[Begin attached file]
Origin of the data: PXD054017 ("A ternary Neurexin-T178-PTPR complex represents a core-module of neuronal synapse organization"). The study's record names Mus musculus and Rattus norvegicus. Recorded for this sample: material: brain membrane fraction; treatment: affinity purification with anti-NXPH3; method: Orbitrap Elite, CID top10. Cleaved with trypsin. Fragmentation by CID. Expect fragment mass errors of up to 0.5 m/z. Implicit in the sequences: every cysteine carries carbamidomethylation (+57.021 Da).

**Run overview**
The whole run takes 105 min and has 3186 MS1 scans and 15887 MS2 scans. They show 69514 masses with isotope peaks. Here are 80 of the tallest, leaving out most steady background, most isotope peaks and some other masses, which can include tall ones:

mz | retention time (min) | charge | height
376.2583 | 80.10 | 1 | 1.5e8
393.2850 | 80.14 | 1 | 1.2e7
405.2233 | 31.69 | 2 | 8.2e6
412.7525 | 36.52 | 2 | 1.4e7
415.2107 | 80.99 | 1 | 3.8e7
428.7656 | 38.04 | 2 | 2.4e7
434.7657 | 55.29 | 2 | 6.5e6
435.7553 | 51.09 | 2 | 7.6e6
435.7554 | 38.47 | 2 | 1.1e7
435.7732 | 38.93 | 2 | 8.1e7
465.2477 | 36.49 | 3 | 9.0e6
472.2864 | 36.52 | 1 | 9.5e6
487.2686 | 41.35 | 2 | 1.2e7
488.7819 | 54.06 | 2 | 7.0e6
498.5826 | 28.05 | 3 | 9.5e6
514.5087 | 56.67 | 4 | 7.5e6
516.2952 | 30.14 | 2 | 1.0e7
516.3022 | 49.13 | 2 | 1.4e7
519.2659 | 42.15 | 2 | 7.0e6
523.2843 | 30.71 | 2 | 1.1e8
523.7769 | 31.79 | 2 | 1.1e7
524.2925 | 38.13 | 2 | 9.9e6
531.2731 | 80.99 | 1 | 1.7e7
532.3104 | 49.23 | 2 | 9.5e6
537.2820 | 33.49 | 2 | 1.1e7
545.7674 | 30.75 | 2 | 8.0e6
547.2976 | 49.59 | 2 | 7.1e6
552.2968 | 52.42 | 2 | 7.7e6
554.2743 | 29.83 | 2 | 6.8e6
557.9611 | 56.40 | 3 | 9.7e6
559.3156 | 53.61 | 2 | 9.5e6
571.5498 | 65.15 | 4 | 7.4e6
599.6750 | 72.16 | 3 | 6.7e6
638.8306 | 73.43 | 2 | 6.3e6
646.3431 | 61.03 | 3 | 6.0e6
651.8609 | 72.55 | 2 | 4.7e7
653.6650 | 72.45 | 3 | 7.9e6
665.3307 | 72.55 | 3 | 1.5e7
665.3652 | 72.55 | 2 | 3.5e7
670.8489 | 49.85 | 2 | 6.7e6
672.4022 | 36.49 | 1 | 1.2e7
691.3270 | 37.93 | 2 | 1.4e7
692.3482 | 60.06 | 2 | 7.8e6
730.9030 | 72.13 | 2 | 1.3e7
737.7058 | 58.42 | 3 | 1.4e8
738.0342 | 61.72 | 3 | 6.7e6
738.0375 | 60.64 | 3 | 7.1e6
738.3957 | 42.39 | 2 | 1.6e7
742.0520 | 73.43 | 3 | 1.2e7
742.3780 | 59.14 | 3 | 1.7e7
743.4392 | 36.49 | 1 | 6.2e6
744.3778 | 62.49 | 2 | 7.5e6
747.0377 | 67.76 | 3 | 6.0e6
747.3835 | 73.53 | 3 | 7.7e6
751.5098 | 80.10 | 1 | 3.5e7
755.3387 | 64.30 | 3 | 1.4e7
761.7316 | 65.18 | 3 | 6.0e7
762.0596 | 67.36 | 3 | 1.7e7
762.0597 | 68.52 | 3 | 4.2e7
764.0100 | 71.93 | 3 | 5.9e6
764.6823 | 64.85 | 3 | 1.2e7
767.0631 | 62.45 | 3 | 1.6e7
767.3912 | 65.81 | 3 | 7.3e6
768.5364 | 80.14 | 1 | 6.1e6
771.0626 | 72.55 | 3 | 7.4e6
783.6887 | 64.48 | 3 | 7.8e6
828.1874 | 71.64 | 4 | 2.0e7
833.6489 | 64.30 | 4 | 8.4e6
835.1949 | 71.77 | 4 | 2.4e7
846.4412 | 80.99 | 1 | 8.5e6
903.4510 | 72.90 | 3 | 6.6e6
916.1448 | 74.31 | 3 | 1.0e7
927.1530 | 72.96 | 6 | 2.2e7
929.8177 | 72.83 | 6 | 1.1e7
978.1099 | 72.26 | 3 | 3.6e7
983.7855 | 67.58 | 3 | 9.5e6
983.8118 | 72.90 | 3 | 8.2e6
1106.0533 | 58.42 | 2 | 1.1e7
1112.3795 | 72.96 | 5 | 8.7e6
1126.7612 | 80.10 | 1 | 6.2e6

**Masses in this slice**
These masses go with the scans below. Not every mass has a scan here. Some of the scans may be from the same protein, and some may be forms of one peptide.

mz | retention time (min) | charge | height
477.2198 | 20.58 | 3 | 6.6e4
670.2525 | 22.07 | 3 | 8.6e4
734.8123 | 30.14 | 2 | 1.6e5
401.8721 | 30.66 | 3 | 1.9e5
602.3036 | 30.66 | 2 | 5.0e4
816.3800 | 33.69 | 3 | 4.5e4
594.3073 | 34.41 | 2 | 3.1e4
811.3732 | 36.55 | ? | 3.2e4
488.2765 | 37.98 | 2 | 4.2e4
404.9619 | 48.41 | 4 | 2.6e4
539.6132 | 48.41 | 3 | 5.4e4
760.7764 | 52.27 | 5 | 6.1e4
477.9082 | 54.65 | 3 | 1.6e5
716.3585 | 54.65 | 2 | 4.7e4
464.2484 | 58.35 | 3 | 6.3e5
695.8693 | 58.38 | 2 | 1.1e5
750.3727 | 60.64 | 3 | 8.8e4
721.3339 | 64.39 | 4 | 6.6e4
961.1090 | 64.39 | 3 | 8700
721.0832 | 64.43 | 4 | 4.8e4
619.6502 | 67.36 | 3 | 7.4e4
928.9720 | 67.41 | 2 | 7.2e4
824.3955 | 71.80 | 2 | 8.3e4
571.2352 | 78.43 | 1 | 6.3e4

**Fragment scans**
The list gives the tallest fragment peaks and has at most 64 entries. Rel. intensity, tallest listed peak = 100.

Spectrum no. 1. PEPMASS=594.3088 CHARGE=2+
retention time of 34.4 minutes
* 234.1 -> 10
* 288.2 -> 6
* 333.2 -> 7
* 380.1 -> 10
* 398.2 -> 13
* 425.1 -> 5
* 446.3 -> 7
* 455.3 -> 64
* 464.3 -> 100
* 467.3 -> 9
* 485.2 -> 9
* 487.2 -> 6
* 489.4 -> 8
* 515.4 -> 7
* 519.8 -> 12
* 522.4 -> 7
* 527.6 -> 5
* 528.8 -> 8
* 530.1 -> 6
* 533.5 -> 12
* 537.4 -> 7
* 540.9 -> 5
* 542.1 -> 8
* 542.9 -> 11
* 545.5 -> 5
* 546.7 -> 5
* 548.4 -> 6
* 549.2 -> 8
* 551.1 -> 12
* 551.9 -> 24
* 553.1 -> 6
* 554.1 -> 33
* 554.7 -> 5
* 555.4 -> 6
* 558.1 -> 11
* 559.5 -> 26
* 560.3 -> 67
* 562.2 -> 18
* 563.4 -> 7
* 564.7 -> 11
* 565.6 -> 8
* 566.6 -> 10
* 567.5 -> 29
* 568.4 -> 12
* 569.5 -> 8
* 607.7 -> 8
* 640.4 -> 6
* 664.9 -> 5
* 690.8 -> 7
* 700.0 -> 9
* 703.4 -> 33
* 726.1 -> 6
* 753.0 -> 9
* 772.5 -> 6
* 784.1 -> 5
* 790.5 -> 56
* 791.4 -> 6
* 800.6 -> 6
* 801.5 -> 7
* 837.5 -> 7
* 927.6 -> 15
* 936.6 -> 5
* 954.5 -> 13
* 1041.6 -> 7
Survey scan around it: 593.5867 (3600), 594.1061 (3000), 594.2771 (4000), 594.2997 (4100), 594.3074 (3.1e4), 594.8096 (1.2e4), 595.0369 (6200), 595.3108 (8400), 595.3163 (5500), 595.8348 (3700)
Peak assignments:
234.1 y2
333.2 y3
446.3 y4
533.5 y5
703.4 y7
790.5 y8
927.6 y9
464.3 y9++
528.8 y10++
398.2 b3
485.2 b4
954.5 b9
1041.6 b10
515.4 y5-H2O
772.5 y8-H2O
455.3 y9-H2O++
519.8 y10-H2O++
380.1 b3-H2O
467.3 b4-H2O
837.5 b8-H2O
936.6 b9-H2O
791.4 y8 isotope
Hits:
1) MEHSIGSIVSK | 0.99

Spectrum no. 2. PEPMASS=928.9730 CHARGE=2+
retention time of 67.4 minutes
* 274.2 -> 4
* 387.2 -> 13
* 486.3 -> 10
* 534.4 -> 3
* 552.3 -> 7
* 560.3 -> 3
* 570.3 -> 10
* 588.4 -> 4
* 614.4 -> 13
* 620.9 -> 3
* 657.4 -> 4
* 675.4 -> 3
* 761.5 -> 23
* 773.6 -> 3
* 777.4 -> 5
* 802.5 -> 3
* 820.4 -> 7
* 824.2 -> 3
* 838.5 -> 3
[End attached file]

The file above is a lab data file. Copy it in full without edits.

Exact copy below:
Origin of the data: PXD054017 ("A ternary Neurexin-T178-PTPR complex represents a core-module of neuronal synapse organization"). The study's record names Mus musculus and Rattus norvegicus. Recorded for this sample: material: brain membrane fraction; treatment: affinity purification with anti-NXPH3; method: Orbitrap Elite, CID top10. Cleaved with trypsin. Fragmentation by CID. Expect fragment mass errors of up to 0.5 m/z. Implicit in the sequences: every cysteine carries carbamidomethylation (+57.021 Da).

**Run overview**
The whole run takes 105 min and has 3186 MS1 scans and 15887 MS2 scans. They show 69514 masses with isotope peaks. Here are 80 of the tallest, leaving out most steady background, most isotope peaks and some other masses, which can include tall ones:

mz | retention time (min) | charge | height
376.2583 | 80.10 | 1 | 1.5e8
393.2850 | 80.14 | 1 | 1.2e7
405.2233 | 31.69 | 2 | 8.2e6
412.7525 | 36.52 | 2 | 1.4e7
415.2107 | 80.99 | 1 | 3.8e7
428.7656 | 38.04 | 2 | 2.4e7
434.7657 | 55.29 | 2 | 6.5e6
435.7553 | 51.09 | 2 | 7.6e6
435.7554 | 38.47 | 2 | 1.1e7
435.7732 | 38.93 | 2 | 8.1e7
465.2477 | 36.49 | 3 | 9.0e6
472.2864 | 36.52 | 1 | 9.5e6
487.2686 | 41.35 | 2 | 1.2e7
488.7819 | 54.06 | 2 | 7.0e6
498.5826 | 28.05 | 3 | 9.5e6
514.5087 | 56.67 | 4 | 7.5e6
516.2952 | 30.14 | 2 | 1.0e7
516.3022 | 49.13 | 2 | 1.4e7
519.2659 | 42.15 | 2 | 7.0e6
523.2843 | 30.71 | 2 | 1.1e8
523.7769 | 31.79 | 2 | 1.1e7
524.2925 | 38.13 | 2 | 9.9e6
531.2731 | 80.99 | 1 | 1.7e7
532.3104 | 49.23 | 2 | 9.5e6
537.2820 | 33.49 | 2 | 1.1e7
545.7674 | 30.75 | 2 | 8.0e6
547.2976 | 49.59 | 2 | 7.1e6
552.2968 | 52.42 | 2 | 7.7e6
554.2743 | 29.83 | 2 | 6.8e6
557.9611 | 56.40 | 3 | 9.7e6
559.3156 | 53.61 | 2 | 9.5e6
571.5498 | 65.15 | 4 | 7.4e6
599.6750 | 72.16 | 3 | 6.7e6
638.8306 | 73.43 | 2 | 6.3e6
646.3431 | 61.03 | 3 | 6.0e6
651.8609 | 72.55 | 2 | 4.7e7
653.6650 | 72.45 | 3 | 7.9e6
665.3307 | 72.55 | 3 | 1.5e7
665.3652 | 72.55 | 2 | 3.5e7
670.8489 | 49.85 | 2 | 6.7e6
672.4022 | 36.49 | 1 | 1.2e7
691.3270 | 37.93 | 2 | 1.4e7
692.3482 | 60.06 | 2 | 7.8e6
730.9030 | 72.13 | 2 | 1.3e7
737.7058 | 58.42 | 3 | 1.4e8
738.0342 | 61.72 | 3 | 6.7e6
738.0375 | 60.64 | 3 | 7.1e6
738.3957 | 42.39 | 2 | 1.6e7
742.0520 | 73.43 | 3 | 1.2e7
742.3780 | 59.14 | 3 | 1.7e7
743.4392 | 36.49 | 1 | 6.2e6
744.3778 | 62.49 | 2 | 7.5e6
747.0377 | 67.76 | 3 | 6.0e6
747.3835 | 73.53 | 3 | 7.7e6
751.5098 | 80.10 | 1 | 3.5e7
755.3387 | 64.30 | 3 | 1.4e7
761.7316 | 65.18 | 3 | 6.0e7
762.0596 | 67.36 | 3 | 1.7e7
762.0597 | 68.52 | 3 | 4.2e7
764.0100 | 71.93 | 3 | 5.9e6
764.6823 | 64.85 | 3 | 1.2e7
767.0631 | 62.45 | 3 | 1.6e7
767.3912 | 65.81 | 3 | 7.3e6
768.5364 | 80.14 | 1 | 6.1e6
771.0626 | 72.55 | 3 | 7.4e6
783.6887 | 64.48 | 3 | 7.8e6
828.1874 | 71.64 | 4 | 2.0e7
833.6489 | 64.30 | 4 | 8.4e6
835.1949 | 71.77 | 4 | 2.4e7
846.4412 | 80.99 | 1 | 8.5e6
903.4510 | 72.90 | 3 | 6.6e6
916.1448 | 74.31 | 3 | 1.0e7
927.1530 | 72.96 | 6 | 2.2e7
929.8177 | 72.83 | 6 | 1.1e7
978.1099 | 72.26 | 3 | 3.6e7
983.7855 | 67.58 | 3 | 9.5e6
983.8118 | 72.90 | 3 | 8.2e6
1106.0533 | 58.42 | 2 | 1.1e7
1112.3795 | 72.96 | 5 | 8.7e6
1126.7612 | 80.10 | 1 | 6.2e6

**Masses in this slice**
These masses go with the scans below. Not every mass has a scan here. Some of the scans may be from the same protein, and some may be forms of one peptide.

mz | retention time (min) | charge | height
477.2198 | 20.58 | 3 | 6.6e4
670.2525 | 22.07 | 3 | 8.6e4
734.8123 | 30.14 | 2 | 1.6e5
401.8721 | 30.66 | 3 | 1.9e5
602.3036 | 30.66 | 2 | 5.0e4
816.3800 | 33.69 | 3 | 4.5e4
594.3073 | 34.41 | 2 | 3.1e4
811.3732 | 36.55 | ? | 3.2e4
488.2765 | 37.98 | 2 | 4.2e4
404.9619 | 48.41 | 4 | 2.6e4
539.6132 | 48.41 | 3 | 5.4e4
760.7764 | 52.27 | 5 | 6.1e4
477.9082 | 54.65 | 3 | 1.6e5
716.3585 | 54.65 | 2 | 4.7e4
464.2484 | 58.35 | 3 | 6.3e5
695.8693 | 58.38 | 2 | 1.1e5
750.3727 | 60.64 | 3 | 8.8e4
721.3339 | 64.39 | 4 | 6.6e4
961.1090 | 64.39 | 3 | 8700
721.0832 | 64.43 | 4 | 4.8e4
619.6502 | 67.36 | 3 | 7.4e4
928.9720 | 67.41 | 2 | 7.2e4
824.3955 | 71.80 | 2 | 8.3e4
571.2352 | 78.43 | 1 | 6.3e4

**Fragment scans**
The list gives the tallest fragment peaks and has at most 64 entries. Rel. intensity, tallest listed peak = 100.

Spectrum no. 1. PEPMASS=594.3088 CHARGE=2+
retention time of 34.4 minutes
* 234.1 -> 10
* 288.2 -> 6
* 333.2 -> 7
* 380.1 -> 10
* 398.2 -> 13
* 425.1 -> 5
* 446.3 -> 7
* 455.3 -> 64
* 464.3 -> 100
* 467.3 -> 9
* 485.2 -> 9
* 487.2 -> 6
* 489.4 -> 8
* 515.4 -> 7
* 519.8 -> 12
* 522.4 -> 7
* 527.6 -> 5
* 528.8 -> 8
* 530.1 -> 6
* 533.5 -> 12
* 537.4 -> 7
* 540.9 -> 5
* 542.1 -> 8
* 542.9 -> 11
* 545.5 -> 5
* 546.7 -> 5
* 548.4 -> 6
* 549.2 -> 8
* 551.1 -> 12
* 551.9 -> 24
* 553.1 -> 6
* 554.1 -> 33
* 554.7 -> 5
* 555.4 -> 6
* 558.1 -> 11
* 559.5 -> 26
* 560.3 -> 67
* 562.2 -> 18
* 563.4 -> 7
* 564.7 -> 11
* 565.6 -> 8
* 566.6 -> 10
* 567.5 -> 29
* 568.4 -> 12
* 569.5 -> 8
* 607.7 -> 8
* 640.4 -> 6
* 664.9 -> 5
* 690.8 -> 7
* 700.0 -> 9
* 703.4 -> 33
* 726.1 -> 6
* 753.0 -> 9
* 772.5 -> 6
* 784.1 -> 5
* 790.5 -> 56
* 791.4 -> 6
* 800.6 -> 6
* 801.5 -> 7
* 837.5 -> 7
* 927.6 -> 15
* 936.6 -> 5
* 954.5 -> 13
* 1041.6 -> 7
Survey scan around it: 593.5867 (3600), 594.1061 (3000), 594.2771 (4000), 594.2997 (4100), 594.3074 (3.1e4), 594.8096 (1.2e4), 595.0369 (6200), 595.3108 (8400), 595.3163 (5500), 595.8348 (3700)
Peak assignments:
234.1 y2
333.2 y3
446.3 y4
533.5 y5
703.4 y7
790.5 y8
927.6 y9
464.3 y9++
528.8 y10++
398.2 b3
485.2 b4
954.5 b9
1041.6 b10
515.4 y5-H2O
772.5 y8-H2O
455.3 y9-H2O++
519.8 y10-H2O++
380.1 b3-H2O
467.3 b4-H2O
837.5 b8-H2O
936.6 b9-H2O
791.4 y8 isotope
Hits:
1) MEHSIGSIVSK | 0.99

Spectrum no. 2. PEPMASS=928.9730 CHARGE=2+
retention time of 67.4 minutes
* 274.2 -> 4
* 387.2 -> 13
* 486.3 -> 10
* 534.4 -> 3
* 552.3 -> 7
* 560.3 -> 3
* 570.3 -> 10
* 588.4 -> 4
* 614.4 -> 13
* 620.9 -> 3
* 657.4 -> 4
* 675.4 -> 3
* 761.5 -> 23
* 773.6 -> 3
* 777.4 -> 5
* 802.5 -> 3
* 820.4 -> 7
* 824.2 -> 3
* 838.5 -> 3